|Author||: Henry Freeman|
|Editor||: Createspace Independent Publishing Platform|
Napoleon This book is for anyone that enjoys crucial turning points in history. Napoleon was an unremarkable man who managed to change the entire landscape of the world 200 years ago. He has been hailed as a military genius and his victories are still studied by international armed forces to this day. Inside you will read about... - The Little Corporal - Napoleon Takes Charge - The Napoleonic Code - On the Road to Empire - A Continent Under Siege - Backroom Deals and the Division of Empire - Exile and the Napoleonic Last Stand - Everyone Wants to Rule the World Through military exploit and the Napoleonic code, he was a man who came out of nowhere and changed the world. This book describes not only how he did it, but why he did it; delve into the psychology of one of the most heroic despots ever known - Napoleon Bonaparte!
|Author||: Napoleon Bonaparte|
|Editor||: Jazzybee Verlag|
Code Napoleon, the first code of the French civil law, known at first as the Code civil des Français, was promulgated in its entirety by a law of the 30th Ventose in the year XII. (31st of March 1804). The influence of the Code Civil has been very great, not only in France but also abroad. Belgium has preserved it, and the Rhine provinces only ceased to be subject to it on the promulgation of the civil code of the German empire. Its ascendancy has been due chiefly to the clearness of its provisions, and to the spirit of equity and equality which inspires them. Numerous more recent codes have also taken it as a model: the Dutch code, the Italian, and the code of Portugal; and, more remotely, the Spanish code, and those of the Central and South American republics.
|Editor||: Pelangi ePublishing Sdn Bhd|
This book is suitable for children age 9 and above. Napoleon Bonaparte was the first emperor of France. He was a very successful military general and he led his army into many victorious battles. This is the story of how a lawyer's son rose to become a powerful emperor.
|Author||: Philip Dwyer,Peter McPhee|
The upheavals, terror, and drama of the French Revolutionary and Napoleonic period restructured politics and society on a grand scale, making this the defining moment for modern European history. This volume collects together a wide selection of primary texts to explain the process behind the enormous changes undergone by France and Europe between 1787 and 1815, from the Terror to the Counter-Revolution and from Marie-Antoinette to Robespierre and Bonaparte. While bringing the impact of historical events to life, Philip Dwyer and Peter McPhee provide a clear outline of the period through key documents and lucid introductory passages and commentary. They illustrate the meaning of the Revolution for peasants, sans-culottes, women, and slaves, as well as placing events within a wider European context.. Students will find this an invaluable source of information on the Revolution as a whole as well as the international significance of the events.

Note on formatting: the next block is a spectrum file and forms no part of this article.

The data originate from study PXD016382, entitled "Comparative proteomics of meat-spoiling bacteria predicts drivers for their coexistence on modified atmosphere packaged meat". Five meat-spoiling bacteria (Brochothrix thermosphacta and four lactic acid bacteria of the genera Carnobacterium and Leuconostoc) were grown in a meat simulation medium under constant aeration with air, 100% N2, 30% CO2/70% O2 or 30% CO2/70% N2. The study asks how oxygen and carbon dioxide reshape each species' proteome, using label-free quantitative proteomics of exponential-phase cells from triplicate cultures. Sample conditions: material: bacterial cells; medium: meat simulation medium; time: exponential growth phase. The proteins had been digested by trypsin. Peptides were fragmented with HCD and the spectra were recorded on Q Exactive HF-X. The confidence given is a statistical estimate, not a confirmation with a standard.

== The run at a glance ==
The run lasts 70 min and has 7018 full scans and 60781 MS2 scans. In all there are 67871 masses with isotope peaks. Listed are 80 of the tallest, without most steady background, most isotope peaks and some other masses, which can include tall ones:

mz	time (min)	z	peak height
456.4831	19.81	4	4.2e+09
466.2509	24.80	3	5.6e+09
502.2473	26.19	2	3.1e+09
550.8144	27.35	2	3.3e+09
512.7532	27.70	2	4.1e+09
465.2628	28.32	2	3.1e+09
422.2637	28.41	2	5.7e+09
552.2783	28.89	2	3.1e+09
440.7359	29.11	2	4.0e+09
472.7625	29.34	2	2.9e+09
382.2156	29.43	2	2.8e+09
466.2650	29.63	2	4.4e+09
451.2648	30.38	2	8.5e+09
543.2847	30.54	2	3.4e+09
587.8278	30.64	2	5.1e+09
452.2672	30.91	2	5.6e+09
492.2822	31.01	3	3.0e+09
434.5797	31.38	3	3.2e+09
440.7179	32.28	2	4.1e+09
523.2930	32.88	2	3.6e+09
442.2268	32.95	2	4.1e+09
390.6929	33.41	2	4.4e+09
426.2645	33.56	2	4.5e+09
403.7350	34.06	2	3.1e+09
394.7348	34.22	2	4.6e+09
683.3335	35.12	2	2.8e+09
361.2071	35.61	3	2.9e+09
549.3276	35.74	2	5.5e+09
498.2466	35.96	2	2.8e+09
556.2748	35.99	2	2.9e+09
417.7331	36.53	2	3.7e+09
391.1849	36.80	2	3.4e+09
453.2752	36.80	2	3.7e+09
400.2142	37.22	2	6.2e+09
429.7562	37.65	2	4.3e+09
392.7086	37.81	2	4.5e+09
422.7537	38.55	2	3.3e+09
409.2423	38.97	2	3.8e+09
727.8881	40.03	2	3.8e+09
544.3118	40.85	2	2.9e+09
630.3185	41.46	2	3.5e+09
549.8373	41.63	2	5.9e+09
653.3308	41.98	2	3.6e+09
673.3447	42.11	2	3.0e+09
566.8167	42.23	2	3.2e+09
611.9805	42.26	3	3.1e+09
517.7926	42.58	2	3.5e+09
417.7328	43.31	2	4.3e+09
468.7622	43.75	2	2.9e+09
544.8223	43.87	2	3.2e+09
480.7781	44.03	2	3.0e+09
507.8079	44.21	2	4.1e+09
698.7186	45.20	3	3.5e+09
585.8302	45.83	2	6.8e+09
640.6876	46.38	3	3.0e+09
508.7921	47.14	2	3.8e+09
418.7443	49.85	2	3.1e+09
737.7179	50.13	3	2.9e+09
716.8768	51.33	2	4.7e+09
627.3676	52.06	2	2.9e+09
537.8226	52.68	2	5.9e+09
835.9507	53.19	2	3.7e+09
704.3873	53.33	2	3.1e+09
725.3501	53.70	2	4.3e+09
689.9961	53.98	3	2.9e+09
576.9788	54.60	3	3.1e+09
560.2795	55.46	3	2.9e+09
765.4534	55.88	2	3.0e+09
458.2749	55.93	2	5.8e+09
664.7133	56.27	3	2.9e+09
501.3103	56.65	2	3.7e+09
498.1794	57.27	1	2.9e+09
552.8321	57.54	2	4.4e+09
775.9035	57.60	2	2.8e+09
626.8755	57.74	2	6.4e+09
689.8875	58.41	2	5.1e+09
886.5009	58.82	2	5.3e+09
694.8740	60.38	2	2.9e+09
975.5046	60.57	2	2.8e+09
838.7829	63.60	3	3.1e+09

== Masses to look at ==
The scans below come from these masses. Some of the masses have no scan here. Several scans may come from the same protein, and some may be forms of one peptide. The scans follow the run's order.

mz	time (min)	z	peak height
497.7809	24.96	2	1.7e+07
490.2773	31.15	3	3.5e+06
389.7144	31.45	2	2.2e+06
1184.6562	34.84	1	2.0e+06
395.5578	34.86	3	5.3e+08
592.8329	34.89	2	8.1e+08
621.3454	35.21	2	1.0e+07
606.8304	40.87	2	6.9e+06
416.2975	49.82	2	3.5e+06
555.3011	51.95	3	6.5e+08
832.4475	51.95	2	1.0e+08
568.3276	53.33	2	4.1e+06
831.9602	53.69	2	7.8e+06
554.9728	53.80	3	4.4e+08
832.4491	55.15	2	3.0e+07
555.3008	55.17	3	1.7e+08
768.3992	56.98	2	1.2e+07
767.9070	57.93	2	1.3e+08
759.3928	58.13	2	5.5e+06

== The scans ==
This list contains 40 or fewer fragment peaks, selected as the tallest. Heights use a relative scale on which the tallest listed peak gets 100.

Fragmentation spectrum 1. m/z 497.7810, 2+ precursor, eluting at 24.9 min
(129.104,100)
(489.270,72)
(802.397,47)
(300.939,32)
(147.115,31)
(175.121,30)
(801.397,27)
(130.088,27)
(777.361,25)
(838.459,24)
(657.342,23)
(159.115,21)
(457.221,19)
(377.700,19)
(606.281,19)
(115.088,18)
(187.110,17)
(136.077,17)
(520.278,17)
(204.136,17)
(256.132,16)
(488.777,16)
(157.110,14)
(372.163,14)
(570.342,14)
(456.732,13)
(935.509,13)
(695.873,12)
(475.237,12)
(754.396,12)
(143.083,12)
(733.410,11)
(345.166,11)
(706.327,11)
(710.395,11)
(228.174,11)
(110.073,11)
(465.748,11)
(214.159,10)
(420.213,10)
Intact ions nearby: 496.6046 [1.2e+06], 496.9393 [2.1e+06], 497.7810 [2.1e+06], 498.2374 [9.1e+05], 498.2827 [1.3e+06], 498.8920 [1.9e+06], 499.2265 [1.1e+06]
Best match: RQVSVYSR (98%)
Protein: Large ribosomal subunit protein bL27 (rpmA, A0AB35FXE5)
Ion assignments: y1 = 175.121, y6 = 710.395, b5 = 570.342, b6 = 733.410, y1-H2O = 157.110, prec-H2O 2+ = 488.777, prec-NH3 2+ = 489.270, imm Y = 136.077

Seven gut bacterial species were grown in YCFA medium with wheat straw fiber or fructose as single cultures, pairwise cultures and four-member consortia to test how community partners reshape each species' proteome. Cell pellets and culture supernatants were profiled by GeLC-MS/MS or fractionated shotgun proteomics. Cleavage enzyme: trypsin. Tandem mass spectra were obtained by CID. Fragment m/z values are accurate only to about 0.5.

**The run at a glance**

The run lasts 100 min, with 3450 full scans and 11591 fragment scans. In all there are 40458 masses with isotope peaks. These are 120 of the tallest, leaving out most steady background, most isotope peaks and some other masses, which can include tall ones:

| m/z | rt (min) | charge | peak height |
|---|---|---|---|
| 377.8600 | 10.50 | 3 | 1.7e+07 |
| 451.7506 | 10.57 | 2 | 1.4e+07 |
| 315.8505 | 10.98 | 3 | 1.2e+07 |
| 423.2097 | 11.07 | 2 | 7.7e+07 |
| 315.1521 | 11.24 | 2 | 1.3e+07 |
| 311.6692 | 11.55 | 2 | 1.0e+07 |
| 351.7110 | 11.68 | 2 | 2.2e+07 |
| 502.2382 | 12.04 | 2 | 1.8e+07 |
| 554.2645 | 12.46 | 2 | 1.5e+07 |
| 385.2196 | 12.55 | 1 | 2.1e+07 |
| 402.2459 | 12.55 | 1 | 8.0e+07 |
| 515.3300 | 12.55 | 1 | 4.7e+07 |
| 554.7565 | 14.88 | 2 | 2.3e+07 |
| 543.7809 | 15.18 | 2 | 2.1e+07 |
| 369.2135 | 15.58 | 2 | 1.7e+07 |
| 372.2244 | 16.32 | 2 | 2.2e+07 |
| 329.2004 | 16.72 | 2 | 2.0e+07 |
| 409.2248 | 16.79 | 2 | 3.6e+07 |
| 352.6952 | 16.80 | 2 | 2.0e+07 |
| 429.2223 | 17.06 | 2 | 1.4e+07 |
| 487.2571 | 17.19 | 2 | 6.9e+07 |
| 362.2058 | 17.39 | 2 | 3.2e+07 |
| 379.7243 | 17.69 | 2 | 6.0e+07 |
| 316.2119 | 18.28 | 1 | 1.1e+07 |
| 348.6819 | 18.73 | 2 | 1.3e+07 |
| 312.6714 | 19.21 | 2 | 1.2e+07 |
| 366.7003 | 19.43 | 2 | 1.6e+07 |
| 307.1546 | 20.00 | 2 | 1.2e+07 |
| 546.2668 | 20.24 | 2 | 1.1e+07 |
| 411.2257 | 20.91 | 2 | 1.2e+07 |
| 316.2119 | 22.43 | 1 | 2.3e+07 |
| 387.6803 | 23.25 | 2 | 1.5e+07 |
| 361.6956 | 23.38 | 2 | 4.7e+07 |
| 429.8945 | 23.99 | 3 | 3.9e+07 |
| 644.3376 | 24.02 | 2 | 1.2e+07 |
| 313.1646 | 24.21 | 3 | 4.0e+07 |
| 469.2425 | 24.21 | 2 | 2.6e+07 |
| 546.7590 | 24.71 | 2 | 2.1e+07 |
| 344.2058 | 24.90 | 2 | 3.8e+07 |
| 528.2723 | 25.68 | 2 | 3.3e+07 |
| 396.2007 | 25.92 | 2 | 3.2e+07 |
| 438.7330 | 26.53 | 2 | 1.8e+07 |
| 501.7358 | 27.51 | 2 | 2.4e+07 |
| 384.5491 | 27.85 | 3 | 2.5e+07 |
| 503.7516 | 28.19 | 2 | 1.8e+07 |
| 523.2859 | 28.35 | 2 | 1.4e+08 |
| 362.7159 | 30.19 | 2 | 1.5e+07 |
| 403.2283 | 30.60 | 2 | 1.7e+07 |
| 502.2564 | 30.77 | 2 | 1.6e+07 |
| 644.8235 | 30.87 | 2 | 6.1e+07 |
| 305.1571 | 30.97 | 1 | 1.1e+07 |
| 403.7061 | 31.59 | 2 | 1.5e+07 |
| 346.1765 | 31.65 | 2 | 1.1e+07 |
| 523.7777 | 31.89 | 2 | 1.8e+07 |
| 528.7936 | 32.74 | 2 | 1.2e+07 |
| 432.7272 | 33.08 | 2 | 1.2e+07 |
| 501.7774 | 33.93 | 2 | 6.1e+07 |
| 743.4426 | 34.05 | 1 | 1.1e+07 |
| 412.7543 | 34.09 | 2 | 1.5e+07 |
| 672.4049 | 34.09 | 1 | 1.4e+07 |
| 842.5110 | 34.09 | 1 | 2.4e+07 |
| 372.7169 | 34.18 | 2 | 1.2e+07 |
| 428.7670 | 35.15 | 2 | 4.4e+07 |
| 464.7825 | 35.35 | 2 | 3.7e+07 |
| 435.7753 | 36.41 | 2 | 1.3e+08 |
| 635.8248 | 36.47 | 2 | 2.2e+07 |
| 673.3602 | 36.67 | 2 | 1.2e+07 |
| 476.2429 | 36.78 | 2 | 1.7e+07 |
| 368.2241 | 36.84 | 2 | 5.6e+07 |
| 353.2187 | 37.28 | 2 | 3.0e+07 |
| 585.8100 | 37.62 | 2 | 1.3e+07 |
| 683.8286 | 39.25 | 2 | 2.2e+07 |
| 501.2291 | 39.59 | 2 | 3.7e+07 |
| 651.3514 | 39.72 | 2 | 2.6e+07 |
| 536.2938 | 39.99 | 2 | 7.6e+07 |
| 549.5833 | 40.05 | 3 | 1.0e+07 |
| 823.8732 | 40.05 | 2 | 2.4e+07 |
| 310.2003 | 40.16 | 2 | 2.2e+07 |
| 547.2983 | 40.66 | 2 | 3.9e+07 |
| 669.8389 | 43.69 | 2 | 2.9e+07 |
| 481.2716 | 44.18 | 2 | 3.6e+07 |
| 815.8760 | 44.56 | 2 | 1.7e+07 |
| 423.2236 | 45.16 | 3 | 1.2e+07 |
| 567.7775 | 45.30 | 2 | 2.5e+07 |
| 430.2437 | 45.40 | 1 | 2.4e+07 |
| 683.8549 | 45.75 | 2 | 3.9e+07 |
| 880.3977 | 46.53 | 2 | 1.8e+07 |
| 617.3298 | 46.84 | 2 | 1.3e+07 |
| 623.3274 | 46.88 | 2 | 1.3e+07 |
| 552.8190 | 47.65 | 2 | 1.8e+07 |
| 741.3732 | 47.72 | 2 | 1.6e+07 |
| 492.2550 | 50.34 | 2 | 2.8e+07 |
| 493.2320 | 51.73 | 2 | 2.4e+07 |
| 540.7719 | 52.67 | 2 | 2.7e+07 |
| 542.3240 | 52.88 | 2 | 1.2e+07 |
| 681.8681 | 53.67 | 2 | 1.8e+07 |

|Author||: Paul Johnson|
|Editor||: Viking Adult|
An acclaimed historian turns his sights on Napoleon, casting his towering life in a new light, from his early displays of military genius through his lust for power and his eventual defeat at Waterloo and exile on St. Helena. 30,000 first printing.
|Author||: Alan Forrest|
|Editor||: St. Martin's Press|
From Alan Forrest, a preeminent British scholar, comes an exceedingly readable account of the man and his legend On a cold December day in 1840 Parisians turned out in force to watch as the body of Napoleon was solemnly carried on a riverboat from Courbevoie on its final journey to the Invalides. The return of their long-dead emperor's corpse from the island of St. Helena was a moment that Paris had eagerly awaited, though many feared that the memories stirred would serve to further destabilize a country that had struggled for order and direction since he had been sent into exile. In this book Alan Forrest tells the remarkable story of how the son of a Corsican attorney became the most powerful man in Europe, a man whose charisma and legacy endured after his lonely death many thousands of miles from the country whose fate had become so entwined with his own. Along the way, Forrest also cuts away the many layers of myth and counter myth that have grown up around Napoleon, a man who mixed history and legend promiscuously. Drawing on original research and his own distinguished background in French history, Forrest demonstrates that Napoleon was as much a product of his times as their creator.
|Author||: Friedrich Kircheisen|
"Friedrich Max Kircheisen (1877 ? 1933) was a German historian, born at Chemnitz. He studied history and international law at the Universities of Leipzig and Paris and specialized in the Napoleonic era. He also distinguished himself by his geographical and literary researches. His writings include a bibliography on Napoleon which was published in German, English, and French (1902)."--Wikipedia.